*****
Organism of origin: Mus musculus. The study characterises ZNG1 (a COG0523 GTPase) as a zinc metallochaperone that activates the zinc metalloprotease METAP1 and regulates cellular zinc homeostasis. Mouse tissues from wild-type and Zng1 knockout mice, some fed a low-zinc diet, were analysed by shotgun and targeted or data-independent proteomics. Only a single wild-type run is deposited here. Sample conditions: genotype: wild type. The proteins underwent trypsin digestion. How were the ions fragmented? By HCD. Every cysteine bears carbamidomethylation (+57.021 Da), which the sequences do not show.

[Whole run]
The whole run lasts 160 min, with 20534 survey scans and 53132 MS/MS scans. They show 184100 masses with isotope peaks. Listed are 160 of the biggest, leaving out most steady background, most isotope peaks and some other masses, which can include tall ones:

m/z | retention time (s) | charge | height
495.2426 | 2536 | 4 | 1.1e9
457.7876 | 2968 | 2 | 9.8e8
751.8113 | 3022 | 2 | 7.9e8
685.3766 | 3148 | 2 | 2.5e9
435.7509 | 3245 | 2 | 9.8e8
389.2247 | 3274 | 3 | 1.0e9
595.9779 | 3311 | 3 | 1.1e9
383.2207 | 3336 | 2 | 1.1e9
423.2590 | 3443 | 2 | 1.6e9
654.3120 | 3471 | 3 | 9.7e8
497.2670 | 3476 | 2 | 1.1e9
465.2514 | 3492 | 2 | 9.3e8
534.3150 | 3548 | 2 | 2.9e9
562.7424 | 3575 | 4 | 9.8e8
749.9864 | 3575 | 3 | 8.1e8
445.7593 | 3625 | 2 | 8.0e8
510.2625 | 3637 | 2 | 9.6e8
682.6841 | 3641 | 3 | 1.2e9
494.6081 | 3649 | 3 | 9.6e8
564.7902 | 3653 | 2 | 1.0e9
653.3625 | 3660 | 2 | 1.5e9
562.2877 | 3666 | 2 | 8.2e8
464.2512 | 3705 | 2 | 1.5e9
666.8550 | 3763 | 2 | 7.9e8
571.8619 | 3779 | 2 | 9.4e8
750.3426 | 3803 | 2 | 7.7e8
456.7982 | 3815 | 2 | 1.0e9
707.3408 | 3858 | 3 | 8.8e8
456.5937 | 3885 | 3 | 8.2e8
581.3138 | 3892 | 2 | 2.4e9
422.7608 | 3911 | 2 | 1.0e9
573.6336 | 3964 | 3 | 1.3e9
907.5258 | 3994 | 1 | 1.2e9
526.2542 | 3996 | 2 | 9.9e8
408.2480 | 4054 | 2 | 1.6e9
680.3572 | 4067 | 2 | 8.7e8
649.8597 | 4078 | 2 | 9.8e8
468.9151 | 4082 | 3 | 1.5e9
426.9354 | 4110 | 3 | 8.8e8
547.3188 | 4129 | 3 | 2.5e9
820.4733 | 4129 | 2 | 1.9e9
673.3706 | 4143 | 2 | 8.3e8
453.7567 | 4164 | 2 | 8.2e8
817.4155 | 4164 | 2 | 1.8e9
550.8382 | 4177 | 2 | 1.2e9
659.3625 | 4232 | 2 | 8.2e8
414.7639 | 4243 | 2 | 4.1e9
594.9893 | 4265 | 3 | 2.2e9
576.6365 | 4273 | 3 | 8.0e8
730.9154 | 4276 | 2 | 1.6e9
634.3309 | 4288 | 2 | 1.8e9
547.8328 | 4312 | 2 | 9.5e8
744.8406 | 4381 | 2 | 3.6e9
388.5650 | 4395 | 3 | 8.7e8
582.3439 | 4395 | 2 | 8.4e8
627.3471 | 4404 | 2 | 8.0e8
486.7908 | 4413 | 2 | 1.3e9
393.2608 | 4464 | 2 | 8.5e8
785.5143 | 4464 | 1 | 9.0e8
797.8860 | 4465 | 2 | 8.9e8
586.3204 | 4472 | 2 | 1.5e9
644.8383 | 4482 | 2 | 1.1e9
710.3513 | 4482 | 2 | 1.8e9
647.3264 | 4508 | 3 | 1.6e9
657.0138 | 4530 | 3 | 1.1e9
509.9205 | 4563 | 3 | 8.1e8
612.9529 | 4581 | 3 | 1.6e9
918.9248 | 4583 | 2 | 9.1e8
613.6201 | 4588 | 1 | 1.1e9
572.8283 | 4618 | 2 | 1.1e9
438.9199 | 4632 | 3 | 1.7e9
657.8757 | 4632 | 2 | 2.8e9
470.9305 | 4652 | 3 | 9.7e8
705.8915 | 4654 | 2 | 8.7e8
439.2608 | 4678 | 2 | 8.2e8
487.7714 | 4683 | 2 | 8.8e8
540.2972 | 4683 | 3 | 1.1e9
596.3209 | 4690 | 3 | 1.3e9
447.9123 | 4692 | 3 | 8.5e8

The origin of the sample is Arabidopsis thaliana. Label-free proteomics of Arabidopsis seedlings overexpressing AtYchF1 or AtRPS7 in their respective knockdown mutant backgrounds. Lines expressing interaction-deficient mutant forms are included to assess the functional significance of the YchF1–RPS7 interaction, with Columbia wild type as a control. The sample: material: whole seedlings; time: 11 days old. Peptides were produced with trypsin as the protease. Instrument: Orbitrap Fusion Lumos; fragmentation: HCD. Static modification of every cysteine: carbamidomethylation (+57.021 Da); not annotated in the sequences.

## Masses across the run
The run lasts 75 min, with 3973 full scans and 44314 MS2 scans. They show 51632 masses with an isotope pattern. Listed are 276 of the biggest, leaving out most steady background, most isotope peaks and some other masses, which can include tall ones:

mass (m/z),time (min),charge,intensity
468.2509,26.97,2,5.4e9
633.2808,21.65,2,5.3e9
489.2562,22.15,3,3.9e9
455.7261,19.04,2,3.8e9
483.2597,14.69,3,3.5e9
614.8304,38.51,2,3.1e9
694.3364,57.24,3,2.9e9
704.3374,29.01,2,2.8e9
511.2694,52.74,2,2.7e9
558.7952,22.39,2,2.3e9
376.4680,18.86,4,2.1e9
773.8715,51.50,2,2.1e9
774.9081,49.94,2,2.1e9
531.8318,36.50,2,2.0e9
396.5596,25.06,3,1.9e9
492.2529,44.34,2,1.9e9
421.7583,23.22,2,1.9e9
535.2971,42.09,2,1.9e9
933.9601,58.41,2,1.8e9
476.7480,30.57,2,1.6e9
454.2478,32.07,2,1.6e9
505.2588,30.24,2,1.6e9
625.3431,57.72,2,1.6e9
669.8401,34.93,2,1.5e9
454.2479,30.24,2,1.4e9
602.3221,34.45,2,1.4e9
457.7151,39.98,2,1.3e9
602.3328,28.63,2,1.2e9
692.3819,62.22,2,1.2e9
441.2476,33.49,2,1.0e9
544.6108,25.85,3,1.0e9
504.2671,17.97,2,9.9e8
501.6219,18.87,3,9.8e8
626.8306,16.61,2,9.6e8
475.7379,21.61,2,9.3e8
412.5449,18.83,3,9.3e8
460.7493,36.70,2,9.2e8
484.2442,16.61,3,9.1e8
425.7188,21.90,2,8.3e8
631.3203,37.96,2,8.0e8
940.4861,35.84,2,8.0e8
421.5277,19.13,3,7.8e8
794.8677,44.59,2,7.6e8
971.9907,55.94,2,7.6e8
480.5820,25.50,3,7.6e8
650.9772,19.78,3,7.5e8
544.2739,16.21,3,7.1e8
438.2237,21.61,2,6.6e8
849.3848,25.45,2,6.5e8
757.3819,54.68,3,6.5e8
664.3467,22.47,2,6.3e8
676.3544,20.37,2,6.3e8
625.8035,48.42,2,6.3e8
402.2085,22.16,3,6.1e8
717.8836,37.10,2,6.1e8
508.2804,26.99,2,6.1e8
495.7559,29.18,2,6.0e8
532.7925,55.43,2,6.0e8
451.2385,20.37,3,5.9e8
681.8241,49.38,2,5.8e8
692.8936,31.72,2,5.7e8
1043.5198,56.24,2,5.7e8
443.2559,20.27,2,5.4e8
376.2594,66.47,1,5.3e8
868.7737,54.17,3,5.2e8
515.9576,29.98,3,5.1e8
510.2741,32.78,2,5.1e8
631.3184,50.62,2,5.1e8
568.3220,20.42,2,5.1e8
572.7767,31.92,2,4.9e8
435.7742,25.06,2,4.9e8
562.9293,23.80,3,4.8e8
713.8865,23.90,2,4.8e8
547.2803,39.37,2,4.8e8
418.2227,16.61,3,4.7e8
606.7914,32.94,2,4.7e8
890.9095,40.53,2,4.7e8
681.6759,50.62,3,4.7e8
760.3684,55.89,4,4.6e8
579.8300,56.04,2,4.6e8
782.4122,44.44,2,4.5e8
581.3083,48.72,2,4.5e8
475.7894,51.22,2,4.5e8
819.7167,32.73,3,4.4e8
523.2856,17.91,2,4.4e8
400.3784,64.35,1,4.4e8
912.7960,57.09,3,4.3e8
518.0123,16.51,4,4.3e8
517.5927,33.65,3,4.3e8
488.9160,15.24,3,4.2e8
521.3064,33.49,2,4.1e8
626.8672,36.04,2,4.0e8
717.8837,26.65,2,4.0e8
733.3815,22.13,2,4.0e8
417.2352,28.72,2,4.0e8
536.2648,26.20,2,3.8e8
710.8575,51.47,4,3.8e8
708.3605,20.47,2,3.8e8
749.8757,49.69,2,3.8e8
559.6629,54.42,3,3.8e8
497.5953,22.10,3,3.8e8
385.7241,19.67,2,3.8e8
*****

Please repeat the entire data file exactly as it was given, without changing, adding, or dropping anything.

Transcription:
Organism of origin: Mus musculus. The study characterises ZNG1 (a COG0523 GTPase) as a zinc metallochaperone that activates the zinc metalloprotease METAP1 and regulates cellular zinc homeostasis. Mouse tissues from wild-type and Zng1 knockout mice, some fed a low-zinc diet, were analysed by shotgun and targeted or data-independent proteomics. Only a single wild-type run is deposited here. Sample conditions: genotype: wild type. The proteins underwent trypsin digestion. How were the ions fragmented? By HCD. Every cysteine bears carbamidomethylation (+57.021 Da), which the sequences do not show.

[Whole run]
The whole run lasts 160 min, with 20534 survey scans and 53132 MS/MS scans. They show 184100 masses with isotope peaks. Listed are 160 of the biggest, leaving out most steady background, most isotope peaks and some other masses, which can include tall ones:

m/z | retention time (s) | charge | height
495.2426 | 2536 | 4 | 1.1e9
457.7876 | 2968 | 2 | 9.8e8
751.8113 | 3022 | 2 | 7.9e8
685.3766 | 3148 | 2 | 2.5e9
435.7509 | 3245 | 2 | 9.8e8
389.2247 | 3274 | 3 | 1.0e9
595.9779 | 3311 | 3 | 1.1e9
383.2207 | 3336 | 2 | 1.1e9
423.2590 | 3443 | 2 | 1.6e9
654.3120 | 3471 | 3 | 9.7e8
497.2670 | 3476 | 2 | 1.1e9
465.2514 | 3492 | 2 | 9.3e8
534.3150 | 3548 | 2 | 2.9e9
562.7424 | 3575 | 4 | 9.8e8
749.9864 | 3575 | 3 | 8.1e8
445.7593 | 3625 | 2 | 8.0e8
510.2625 | 3637 | 2 | 9.6e8
682.6841 | 3641 | 3 | 1.2e9
494.6081 | 3649 | 3 | 9.6e8
564.7902 | 3653 | 2 | 1.0e9
653.3625 | 3660 | 2 | 1.5e9
562.2877 | 3666 | 2 | 8.2e8
464.2512 | 3705 | 2 | 1.5e9
666.8550 | 3763 | 2 | 7.9e8
571.8619 | 3779 | 2 | 9.4e8
750.3426 | 3803 | 2 | 7.7e8
456.7982 | 3815 | 2 | 1.0e9
707.3408 | 3858 | 3 | 8.8e8
456.5937 | 3885 | 3 | 8.2e8
581.3138 | 3892 | 2 | 2.4e9
422.7608 | 3911 | 2 | 1.0e9
573.6336 | 3964 | 3 | 1.3e9
907.5258 | 3994 | 1 | 1.2e9
526.2542 | 3996 | 2 | 9.9e8
408.2480 | 4054 | 2 | 1.6e9
680.3572 | 4067 | 2 | 8.7e8
649.8597 | 4078 | 2 | 9.8e8
468.9151 | 4082 | 3 | 1.5e9
426.9354 | 4110 | 3 | 8.8e8
547.3188 | 4129 | 3 | 2.5e9
820.4733 | 4129 | 2 | 1.9e9
673.3706 | 4143 | 2 | 8.3e8
453.7567 | 4164 | 2 | 8.2e8
817.4155 | 4164 | 2 | 1.8e9
550.8382 | 4177 | 2 | 1.2e9
659.3625 | 4232 | 2 | 8.2e8
414.7639 | 4243 | 2 | 4.1e9
594.9893 | 4265 | 3 | 2.2e9
576.6365 | 4273 | 3 | 8.0e8
730.9154 | 4276 | 2 | 1.6e9
634.3309 | 4288 | 2 | 1.8e9
547.8328 | 4312 | 2 | 9.5e8
744.8406 | 4381 | 2 | 3.6e9
388.5650 | 4395 | 3 | 8.7e8
582.3439 | 4395 | 2 | 8.4e8
627.3471 | 4404 | 2 | 8.0e8
486.7908 | 4413 | 2 | 1.3e9
393.2608 | 4464 | 2 | 8.5e8
785.5143 | 4464 | 1 | 9.0e8
797.8860 | 4465 | 2 | 8.9e8
586.3204 | 4472 | 2 | 1.5e9
644.8383 | 4482 | 2 | 1.1e9
710.3513 | 4482 | 2 | 1.8e9
647.3264 | 4508 | 3 | 1.6e9
657.0138 | 4530 | 3 | 1.1e9
509.9205 | 4563 | 3 | 8.1e8
612.9529 | 4581 | 3 | 1.6e9
918.9248 | 4583 | 2 | 9.1e8
613.6201 | 4588 | 1 | 1.1e9
572.8283 | 4618 | 2 | 1.1e9
438.9199 | 4632 | 3 | 1.7e9
657.8757 | 4632 | 2 | 2.8e9
470.9305 | 4652 | 3 | 9.7e8
705.8915 | 4654 | 2 | 8.7e8
439.2608 | 4678 | 2 | 8.2e8
487.7714 | 4683 | 2 | 8.8e8
540.2972 | 4683 | 3 | 1.1e9
596.3209 | 4690 | 3 | 1.3e9
447.9123 | 4692 | 3 | 8.5e8

The origin of the sample is Arabidopsis thaliana. Label-free proteomics of Arabidopsis seedlings overexpressing AtYchF1 or AtRPS7 in their respective knockdown mutant backgrounds. Lines expressing interaction-deficient mutant forms are included to assess the functional significance of the YchF1–RPS7 interaction, with Columbia wild type as a control. The sample: material: whole seedlings; time: 11 days old. Peptides were produced with trypsin as the protease. Instrument: Orbitrap Fusion Lumos; fragmentation: HCD. Static modification of every cysteine: carbamidomethylation (+57.021 Da); not annotated in the sequences.

## Masses across the run
The run lasts 75 min, with 3973 full scans and 44314 MS2 scans. They show 51632 masses with an isotope pattern. Listed are 276 of the biggest, leaving out most steady background, most isotope peaks and some other masses, which can include tall ones:

mass (m/z),time (min),charge,intensity
468.2509,26.97,2,5.4e9
633.2808,21.65,2,5.3e9
489.2562,22.15,3,3.9e9
455.7261,19.04,2,3.8e9
483.2597,14.69,3,3.5e9
614.8304,38.51,2,3.1e9
694.3364,57.24,3,2.9e9
704.3374,29.01,2,2.8e9
511.2694,52.74,2,2.7e9
558.7952,22.39,2,2.3e9
376.4680,18.86,4,2.1e9
773.8715,51.50,2,2.1e9
774.9081,49.94,2,2.1e9
531.8318,36.50,2,2.0e9
396.5596,25.06,3,1.9e9
492.2529,44.34,2,1.9e9
421.7583,23.22,2,1.9e9
535.2971,42.09,2,1.9e9
933.9601,58.41,2,1.8e9
476.7480,30.57,2,1.6e9
454.2478,32.07,2,1.6e9
505.2588,30.24,2,1.6e9
625.3431,57.72,2,1.6e9
669.8401,34.93,2,1.5e9
454.2479,30.24,2,1.4e9
602.3221,34.45,2,1.4e9
457.7151,39.98,2,1.3e9
602.3328,28.63,2,1.2e9
692.3819,62.22,2,1.2e9
441.2476,33.49,2,1.0e9
544.6108,25.85,3,1.0e9
504.2671,17.97,2,9.9e8
501.6219,18.87,3,9.8e8
626.8306,16.61,2,9.6e8
475.7379,21.61,2,9.3e8
412.5449,18.83,3,9.3e8
460.7493,36.70,2,9.2e8
484.2442,16.61,3,9.1e8
425.7188,21.90,2,8.3e8
631.3203,37.96,2,8.0e8
940.4861,35.84,2,8.0e8
421.5277,19.13,3,7.8e8
794.8677,44.59,2,7.6e8
971.9907,55.94,2,7.6e8
480.5820,25.50,3,7.6e8
650.9772,19.78,3,7.5e8
544.2739,16.21,3,7.1e8
438.2237,21.61,2,6.6e8
849.3848,25.45,2,6.5e8
757.3819,54.68,3,6.5e8
664.3467,22.47,2,6.3e8
676.3544,20.37,2,6.3e8
625.8035,48.42,2,6.3e8
402.2085,22.16,3,6.1e8
717.8836,37.10,2,6.1e8
508.2804,26.99,2,6.1e8
495.7559,29.18,2,6.0e8
532.7925,55.43,2,6.0e8
451.2385,20.37,3,5.9e8
681.8241,49.38,2,5.8e8
692.8936,31.72,2,5.7e8
1043.5198,56.24,2,5.7e8
443.2559,20.27,2,5.4e8
376.2594,66.47,1,5.3e8
868.7737,54.17,3,5.2e8
515.9576,29.98,3,5.1e8
510.2741,32.78,2,5.1e8
631.3184,50.62,2,5.1e8
568.3220,20.42,2,5.1e8
572.7767,31.92,2,4.9e8
435.7742,25.06,2,4.9e8
562.9293,23.80,3,4.8e8
713.8865,23.90,2,4.8e8
547.2803,39.37,2,4.8e8
418.2227,16.61,3,4.7e8
606.7914,32.94,2,4.7e8
890.9095,40.53,2,4.7e8
681.6759,50.62,3,4.7e8
760.3684,55.89,4,4.6e8
579.8300,56.04,2,4.6e8
782.4122,44.44,2,4.5e8
581.3083,48.72,2,4.5e8
475.7894,51.22,2,4.5e8
819.7167,32.73,3,4.4e8
523.2856,17.91,2,4.4e8
400.3784,64.35,1,4.4e8
912.7960,57.09,3,4.3e8
518.0123,16.51,4,4.3e8
517.5927,33.65,3,4.3e8
488.9160,15.24,3,4.2e8
521.3064,33.49,2,4.1e8
626.8672,36.04,2,4.0e8
717.8837,26.65,2,4.0e8
733.3815,22.13,2,4.0e8
417.2352,28.72,2,4.0e8
536.2648,26.20,2,3.8e8
710.8575,51.47,4,3.8e8
708.3605,20.47,2,3.8e8
749.8757,49.69,2,3.8e8
559.6629,54.42,3,3.8e8
497.5953,22.10,3,3.8e8
385.7241,19.67,2,3.8e8